Hey guys, Look at this limit
$$\lim_{x\rightarrow0}\frac{1}{x^2}\int_{0}^{x}\frac{t+t^2}{1+sint}d t$$
If I use L'Hopital's rule directly, I can get the limit is 1/2
but as I tried to solve the problem in another approach, the question occured,
let$$f(t)=\frac{t+t^2}{1+sint}$$ and $$F(t)=\int\frac{t+t^2}{1+sint}d t$$
then the limit could be written as
$$\lim_{x\rightarrow0}\frac{F(x)F(0)}{x^2}$$ and since $$x\rightarrow0$$
the term could then be written as
$$\lim_{x\rightarrow0}\frac{f(0)}{x}$$
and now use the L'Hopital' rule,
we will get the limit is 1
I know there is something wrong, but would you mind pointing out where I have made mistakes? thanks.
Doubts about L'Hopital's Rule

 Posts: 47
 Joined: Mon Mar 22, 2010 2:42 am
Doubts about L'Hopital's Rule
Last edited by speedychaos4 on Wed Apr 07, 2010 12:56 am, edited 1 time in total.

 Posts: 27
 Joined: Tue Apr 06, 2010 8:22 am
Re: Doubts about L'Hopital's Rule
I'm not following, your logic is sort of obscure (no offense).
first, you write 't' in the end of integrand, while it should be 'dt', but that's minor.
what is more significant is that you write f(x), but your righthand side depends only on variable t, and the same is for F(x).
try again, please.
p.s. there's a very neat way how to solve this [easy] problem even w/o L'Hopital.
notice that you work with very little x (x > 0), and recall that for such x "sin(x) ~= x" holds true. thus, the initial integral becomes
$$\lim\limits_{x\rightarrow0}\frac1{x^2}\int\limits_{0}^{x}\frac{t+t^2}{1+t}\,dt = \lim\limits_{x\rightarrow0}\frac1{x^2} \int\limits_{0}^{x} t \,dt = \lim\limits_{x\rightarrow0}\frac1{x^2} \frac{x^2}{2} = \frac12.$$
first, you write 't' in the end of integrand, while it should be 'dt', but that's minor.
what is more significant is that you write f(x), but your righthand side depends only on variable t, and the same is for F(x).
try again, please.
p.s. there's a very neat way how to solve this [easy] problem even w/o L'Hopital.
notice that you work with very little x (x > 0), and recall that for such x "sin(x) ~= x" holds true. thus, the initial integral becomes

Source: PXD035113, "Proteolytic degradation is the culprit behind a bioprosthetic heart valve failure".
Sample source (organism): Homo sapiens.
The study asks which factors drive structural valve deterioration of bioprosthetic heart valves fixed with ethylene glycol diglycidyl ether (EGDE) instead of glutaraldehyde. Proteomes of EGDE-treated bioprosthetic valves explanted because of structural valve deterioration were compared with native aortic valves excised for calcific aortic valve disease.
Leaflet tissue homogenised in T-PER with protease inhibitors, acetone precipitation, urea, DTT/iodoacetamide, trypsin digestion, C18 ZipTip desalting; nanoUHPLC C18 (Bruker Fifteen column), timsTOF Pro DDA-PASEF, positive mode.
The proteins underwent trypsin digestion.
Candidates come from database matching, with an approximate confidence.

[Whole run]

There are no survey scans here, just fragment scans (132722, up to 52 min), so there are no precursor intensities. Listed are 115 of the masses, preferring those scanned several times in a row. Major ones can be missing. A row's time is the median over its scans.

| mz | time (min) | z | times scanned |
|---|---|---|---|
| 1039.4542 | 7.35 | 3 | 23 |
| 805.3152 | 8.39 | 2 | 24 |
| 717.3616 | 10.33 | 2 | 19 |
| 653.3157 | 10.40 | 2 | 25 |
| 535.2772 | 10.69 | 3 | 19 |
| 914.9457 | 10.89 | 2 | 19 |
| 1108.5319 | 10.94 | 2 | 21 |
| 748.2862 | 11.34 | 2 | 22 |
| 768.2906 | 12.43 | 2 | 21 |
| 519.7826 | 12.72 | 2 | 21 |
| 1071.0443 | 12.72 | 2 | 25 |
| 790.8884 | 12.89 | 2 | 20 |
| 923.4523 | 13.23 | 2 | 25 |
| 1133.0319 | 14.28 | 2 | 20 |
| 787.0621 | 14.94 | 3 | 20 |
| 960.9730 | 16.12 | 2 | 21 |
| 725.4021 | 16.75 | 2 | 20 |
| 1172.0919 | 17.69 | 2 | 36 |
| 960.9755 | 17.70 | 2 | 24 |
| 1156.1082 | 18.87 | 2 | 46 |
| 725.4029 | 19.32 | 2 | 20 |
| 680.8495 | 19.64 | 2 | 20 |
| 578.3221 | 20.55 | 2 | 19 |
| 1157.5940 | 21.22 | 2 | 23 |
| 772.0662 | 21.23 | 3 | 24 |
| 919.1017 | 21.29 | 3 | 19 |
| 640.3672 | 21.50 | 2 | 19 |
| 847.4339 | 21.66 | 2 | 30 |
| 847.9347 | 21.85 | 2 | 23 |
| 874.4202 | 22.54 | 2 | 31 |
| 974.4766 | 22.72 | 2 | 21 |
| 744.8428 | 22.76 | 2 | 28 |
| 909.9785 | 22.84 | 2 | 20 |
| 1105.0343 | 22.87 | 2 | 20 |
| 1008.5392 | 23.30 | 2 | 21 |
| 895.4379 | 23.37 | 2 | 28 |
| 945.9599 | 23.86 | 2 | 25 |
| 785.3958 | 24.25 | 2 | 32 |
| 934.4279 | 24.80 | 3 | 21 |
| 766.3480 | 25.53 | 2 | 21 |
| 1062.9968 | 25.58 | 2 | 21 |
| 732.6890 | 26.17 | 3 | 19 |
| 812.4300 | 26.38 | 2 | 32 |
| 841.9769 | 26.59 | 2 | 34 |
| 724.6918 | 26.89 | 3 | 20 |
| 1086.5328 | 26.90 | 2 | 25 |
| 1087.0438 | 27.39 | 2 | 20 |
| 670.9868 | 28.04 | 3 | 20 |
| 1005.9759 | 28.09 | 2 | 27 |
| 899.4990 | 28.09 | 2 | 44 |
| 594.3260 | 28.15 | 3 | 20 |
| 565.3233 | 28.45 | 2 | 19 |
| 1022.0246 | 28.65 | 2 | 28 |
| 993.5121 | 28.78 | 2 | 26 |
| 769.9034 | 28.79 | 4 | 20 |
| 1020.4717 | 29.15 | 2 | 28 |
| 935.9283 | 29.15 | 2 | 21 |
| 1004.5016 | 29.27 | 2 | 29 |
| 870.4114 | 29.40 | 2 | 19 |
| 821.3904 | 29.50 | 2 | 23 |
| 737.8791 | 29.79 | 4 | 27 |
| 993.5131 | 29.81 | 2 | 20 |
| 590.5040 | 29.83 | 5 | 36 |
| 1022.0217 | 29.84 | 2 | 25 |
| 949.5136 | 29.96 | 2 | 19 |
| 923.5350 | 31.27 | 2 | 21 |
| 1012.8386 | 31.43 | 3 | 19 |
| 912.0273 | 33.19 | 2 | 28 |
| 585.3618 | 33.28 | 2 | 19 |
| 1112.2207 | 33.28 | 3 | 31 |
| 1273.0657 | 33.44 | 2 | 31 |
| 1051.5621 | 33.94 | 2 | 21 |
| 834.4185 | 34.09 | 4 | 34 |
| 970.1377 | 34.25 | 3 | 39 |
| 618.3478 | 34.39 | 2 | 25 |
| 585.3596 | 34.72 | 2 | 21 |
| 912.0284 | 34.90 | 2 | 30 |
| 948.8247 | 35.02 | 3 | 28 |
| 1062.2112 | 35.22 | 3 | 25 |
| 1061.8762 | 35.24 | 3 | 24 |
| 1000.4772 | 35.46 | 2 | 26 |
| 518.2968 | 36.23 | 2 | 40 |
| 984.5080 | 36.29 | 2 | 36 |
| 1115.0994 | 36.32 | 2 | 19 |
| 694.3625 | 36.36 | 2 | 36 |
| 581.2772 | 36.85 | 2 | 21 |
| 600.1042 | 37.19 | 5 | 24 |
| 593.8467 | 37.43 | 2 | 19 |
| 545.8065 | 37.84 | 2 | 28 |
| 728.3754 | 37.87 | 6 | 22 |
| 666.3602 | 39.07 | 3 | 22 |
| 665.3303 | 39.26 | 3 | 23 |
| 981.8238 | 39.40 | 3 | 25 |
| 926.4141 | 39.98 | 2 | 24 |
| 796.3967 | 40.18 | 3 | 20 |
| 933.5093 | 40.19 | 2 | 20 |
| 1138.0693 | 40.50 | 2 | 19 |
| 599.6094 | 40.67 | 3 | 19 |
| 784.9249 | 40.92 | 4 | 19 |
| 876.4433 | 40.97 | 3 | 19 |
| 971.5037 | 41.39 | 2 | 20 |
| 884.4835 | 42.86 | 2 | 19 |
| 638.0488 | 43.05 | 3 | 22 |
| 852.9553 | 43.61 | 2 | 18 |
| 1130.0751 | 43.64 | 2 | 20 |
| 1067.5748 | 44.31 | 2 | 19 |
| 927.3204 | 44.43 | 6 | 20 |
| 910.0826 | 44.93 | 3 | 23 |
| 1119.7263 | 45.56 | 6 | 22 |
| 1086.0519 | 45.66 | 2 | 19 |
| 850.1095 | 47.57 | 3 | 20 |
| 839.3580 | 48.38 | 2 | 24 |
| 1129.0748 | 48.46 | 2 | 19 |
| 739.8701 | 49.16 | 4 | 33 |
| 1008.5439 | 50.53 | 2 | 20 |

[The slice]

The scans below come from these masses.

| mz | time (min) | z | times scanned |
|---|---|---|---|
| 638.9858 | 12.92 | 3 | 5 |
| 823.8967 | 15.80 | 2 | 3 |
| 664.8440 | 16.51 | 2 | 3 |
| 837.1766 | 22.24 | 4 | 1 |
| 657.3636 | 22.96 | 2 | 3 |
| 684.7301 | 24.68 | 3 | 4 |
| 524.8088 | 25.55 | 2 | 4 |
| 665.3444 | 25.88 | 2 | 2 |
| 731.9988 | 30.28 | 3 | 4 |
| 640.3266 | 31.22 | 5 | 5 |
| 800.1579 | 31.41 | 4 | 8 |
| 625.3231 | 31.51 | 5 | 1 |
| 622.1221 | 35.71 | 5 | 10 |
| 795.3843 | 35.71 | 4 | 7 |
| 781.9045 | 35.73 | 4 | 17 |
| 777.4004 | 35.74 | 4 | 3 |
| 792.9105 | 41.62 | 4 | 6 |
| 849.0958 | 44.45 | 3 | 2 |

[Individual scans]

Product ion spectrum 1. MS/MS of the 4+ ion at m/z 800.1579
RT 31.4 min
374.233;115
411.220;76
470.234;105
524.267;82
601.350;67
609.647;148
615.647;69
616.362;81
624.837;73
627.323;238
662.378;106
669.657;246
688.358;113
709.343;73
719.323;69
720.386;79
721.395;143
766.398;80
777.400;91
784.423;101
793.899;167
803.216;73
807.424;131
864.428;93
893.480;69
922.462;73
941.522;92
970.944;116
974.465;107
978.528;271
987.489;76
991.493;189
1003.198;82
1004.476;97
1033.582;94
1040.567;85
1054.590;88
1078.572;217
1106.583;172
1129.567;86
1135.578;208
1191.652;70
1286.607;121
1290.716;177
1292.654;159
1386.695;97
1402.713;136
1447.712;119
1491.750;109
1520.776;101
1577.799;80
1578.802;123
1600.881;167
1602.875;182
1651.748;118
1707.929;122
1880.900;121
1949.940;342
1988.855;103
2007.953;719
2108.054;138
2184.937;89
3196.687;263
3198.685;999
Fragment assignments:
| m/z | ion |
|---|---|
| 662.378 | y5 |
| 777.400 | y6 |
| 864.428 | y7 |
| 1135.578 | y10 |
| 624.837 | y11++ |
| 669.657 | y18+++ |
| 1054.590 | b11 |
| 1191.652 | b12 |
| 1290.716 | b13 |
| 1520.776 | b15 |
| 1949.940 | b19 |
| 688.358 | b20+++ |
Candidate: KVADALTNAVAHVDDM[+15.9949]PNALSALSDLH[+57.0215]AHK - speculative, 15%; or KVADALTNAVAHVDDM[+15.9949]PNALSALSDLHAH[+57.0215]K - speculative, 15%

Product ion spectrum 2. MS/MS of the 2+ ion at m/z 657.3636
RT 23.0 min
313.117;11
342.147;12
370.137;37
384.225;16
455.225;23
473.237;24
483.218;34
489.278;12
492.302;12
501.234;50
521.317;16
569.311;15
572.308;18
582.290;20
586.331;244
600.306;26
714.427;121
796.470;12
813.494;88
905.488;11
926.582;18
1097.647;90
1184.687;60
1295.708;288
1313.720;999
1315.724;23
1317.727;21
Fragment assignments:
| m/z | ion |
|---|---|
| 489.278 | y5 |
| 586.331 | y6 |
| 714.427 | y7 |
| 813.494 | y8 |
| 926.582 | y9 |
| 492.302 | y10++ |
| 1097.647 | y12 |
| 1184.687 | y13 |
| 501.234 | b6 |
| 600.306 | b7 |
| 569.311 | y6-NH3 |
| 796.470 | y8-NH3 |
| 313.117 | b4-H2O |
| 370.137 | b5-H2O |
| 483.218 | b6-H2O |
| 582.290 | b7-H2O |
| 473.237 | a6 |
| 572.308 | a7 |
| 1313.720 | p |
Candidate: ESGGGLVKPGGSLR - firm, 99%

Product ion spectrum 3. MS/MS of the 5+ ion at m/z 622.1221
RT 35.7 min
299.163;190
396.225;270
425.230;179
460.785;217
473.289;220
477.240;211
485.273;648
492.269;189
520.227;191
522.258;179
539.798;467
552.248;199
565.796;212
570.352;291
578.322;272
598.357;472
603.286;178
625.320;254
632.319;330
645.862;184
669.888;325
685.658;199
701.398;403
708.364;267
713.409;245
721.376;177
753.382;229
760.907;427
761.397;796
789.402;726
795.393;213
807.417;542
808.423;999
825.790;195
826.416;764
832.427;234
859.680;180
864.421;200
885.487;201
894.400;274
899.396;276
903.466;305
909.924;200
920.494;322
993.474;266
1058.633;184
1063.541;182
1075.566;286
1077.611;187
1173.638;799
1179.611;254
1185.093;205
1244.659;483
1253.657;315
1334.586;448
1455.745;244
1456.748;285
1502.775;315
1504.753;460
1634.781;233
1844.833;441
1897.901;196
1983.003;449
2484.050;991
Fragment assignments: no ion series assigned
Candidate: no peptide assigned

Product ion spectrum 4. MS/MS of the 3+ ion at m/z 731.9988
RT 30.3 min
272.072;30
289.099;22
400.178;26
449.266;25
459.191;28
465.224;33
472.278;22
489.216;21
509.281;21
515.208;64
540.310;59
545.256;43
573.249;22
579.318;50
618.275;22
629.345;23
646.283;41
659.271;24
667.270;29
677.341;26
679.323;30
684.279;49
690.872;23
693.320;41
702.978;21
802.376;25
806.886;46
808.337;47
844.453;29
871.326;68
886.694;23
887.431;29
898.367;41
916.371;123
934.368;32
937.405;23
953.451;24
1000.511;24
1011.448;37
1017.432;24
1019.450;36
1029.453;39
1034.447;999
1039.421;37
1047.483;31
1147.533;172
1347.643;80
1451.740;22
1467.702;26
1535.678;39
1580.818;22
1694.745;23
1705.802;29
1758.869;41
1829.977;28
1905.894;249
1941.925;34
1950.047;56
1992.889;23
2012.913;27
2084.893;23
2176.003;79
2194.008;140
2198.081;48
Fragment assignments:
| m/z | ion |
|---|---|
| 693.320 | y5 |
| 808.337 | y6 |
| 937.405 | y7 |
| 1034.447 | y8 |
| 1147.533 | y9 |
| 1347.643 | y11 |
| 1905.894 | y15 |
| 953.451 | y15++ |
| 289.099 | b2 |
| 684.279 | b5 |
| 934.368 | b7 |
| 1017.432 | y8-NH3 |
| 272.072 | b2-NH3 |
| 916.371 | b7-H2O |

$$\lim\limits_{x\rightarrow0}\frac1{x^2}\int\limits_{0}^{x}\frac{t+t^2}{1+t}\,dt = \lim\limits_{x\rightarrow0}\frac1{x^2} \int\limits_{0}^{x} t \,dt = \lim\limits_{x\rightarrow0}\frac1{x^2} \frac{x^2}{2} = \frac12.$$
Re: Doubts about L'Hopital's Rule
You replace $$\frac{F(x)F(0)}{x}$$ with f(0) but that's not valid. $$\lim_{x \to 0}\frac{F(x)F(0)}{x} = f(0)$$ but that's not what you have.

 Posts: 47
 Joined: Mon Mar 22, 2010 2:42 am
Re: Doubts about L'Hopital's Rule
sorry for the mistakes, I have corrected now. Due to enork's explanation, I understand what is my problem, I'm messing up the property of lim.EugeneKudashev wrote:I'm not following, your logic is sort of obscure (no offense).
first, you write 't' in the end of integrand, while it should be 'dt', but that's minor.
what is more significant is that you write f(x), but your righthand side depends only on variable t, and the same is for F(x).
try again, please.
p.s. there's a very neat way how to solve this [easy] problem even w/o L'Hopital.
notice that you work with very little x (x > 0), and recall that for such x "sin(x) ~= x" holds true. thus, the initial integral becomes
$$\lim\limits_{x\rightarrow0}\frac1{x^2}\int\limits_{0}^{x}\frac{t+t^2}{1+t}\,dt = \lim\limits_{x\rightarrow0}\frac1{x^2} \int\limits_{0}^{x} t \,dt = \lim\limits_{x\rightarrow0}\frac1{x^2} \frac{x^2}{2} = \frac12.$$
and you "sinx~=x" approach really shed the lights on!! Thanks!!

 Posts: 47
 Joined: Mon Mar 22, 2010 2:42 am
Re: Doubts about L'Hopital's Rule
Thanks, I kinda incorrectly assume that limab=limalimbenork wrote:You replace $$\frac{F(x)F(0)}{x}$$ with f(0) but that's not valid. $$\lim_{x \to 0}\frac{F(x)F(0)}{x} = f(0)$$ but that's not what you have.
Re: Doubts about L'Hopital's Rule
It generally does when those limits exist, but in this case they don't ($$\lim_{x \rightarrow 0} \frac{1}{x}$$)speedychaos4 wrote:Thanks, I kinda incorrectly assume that limab=limalimb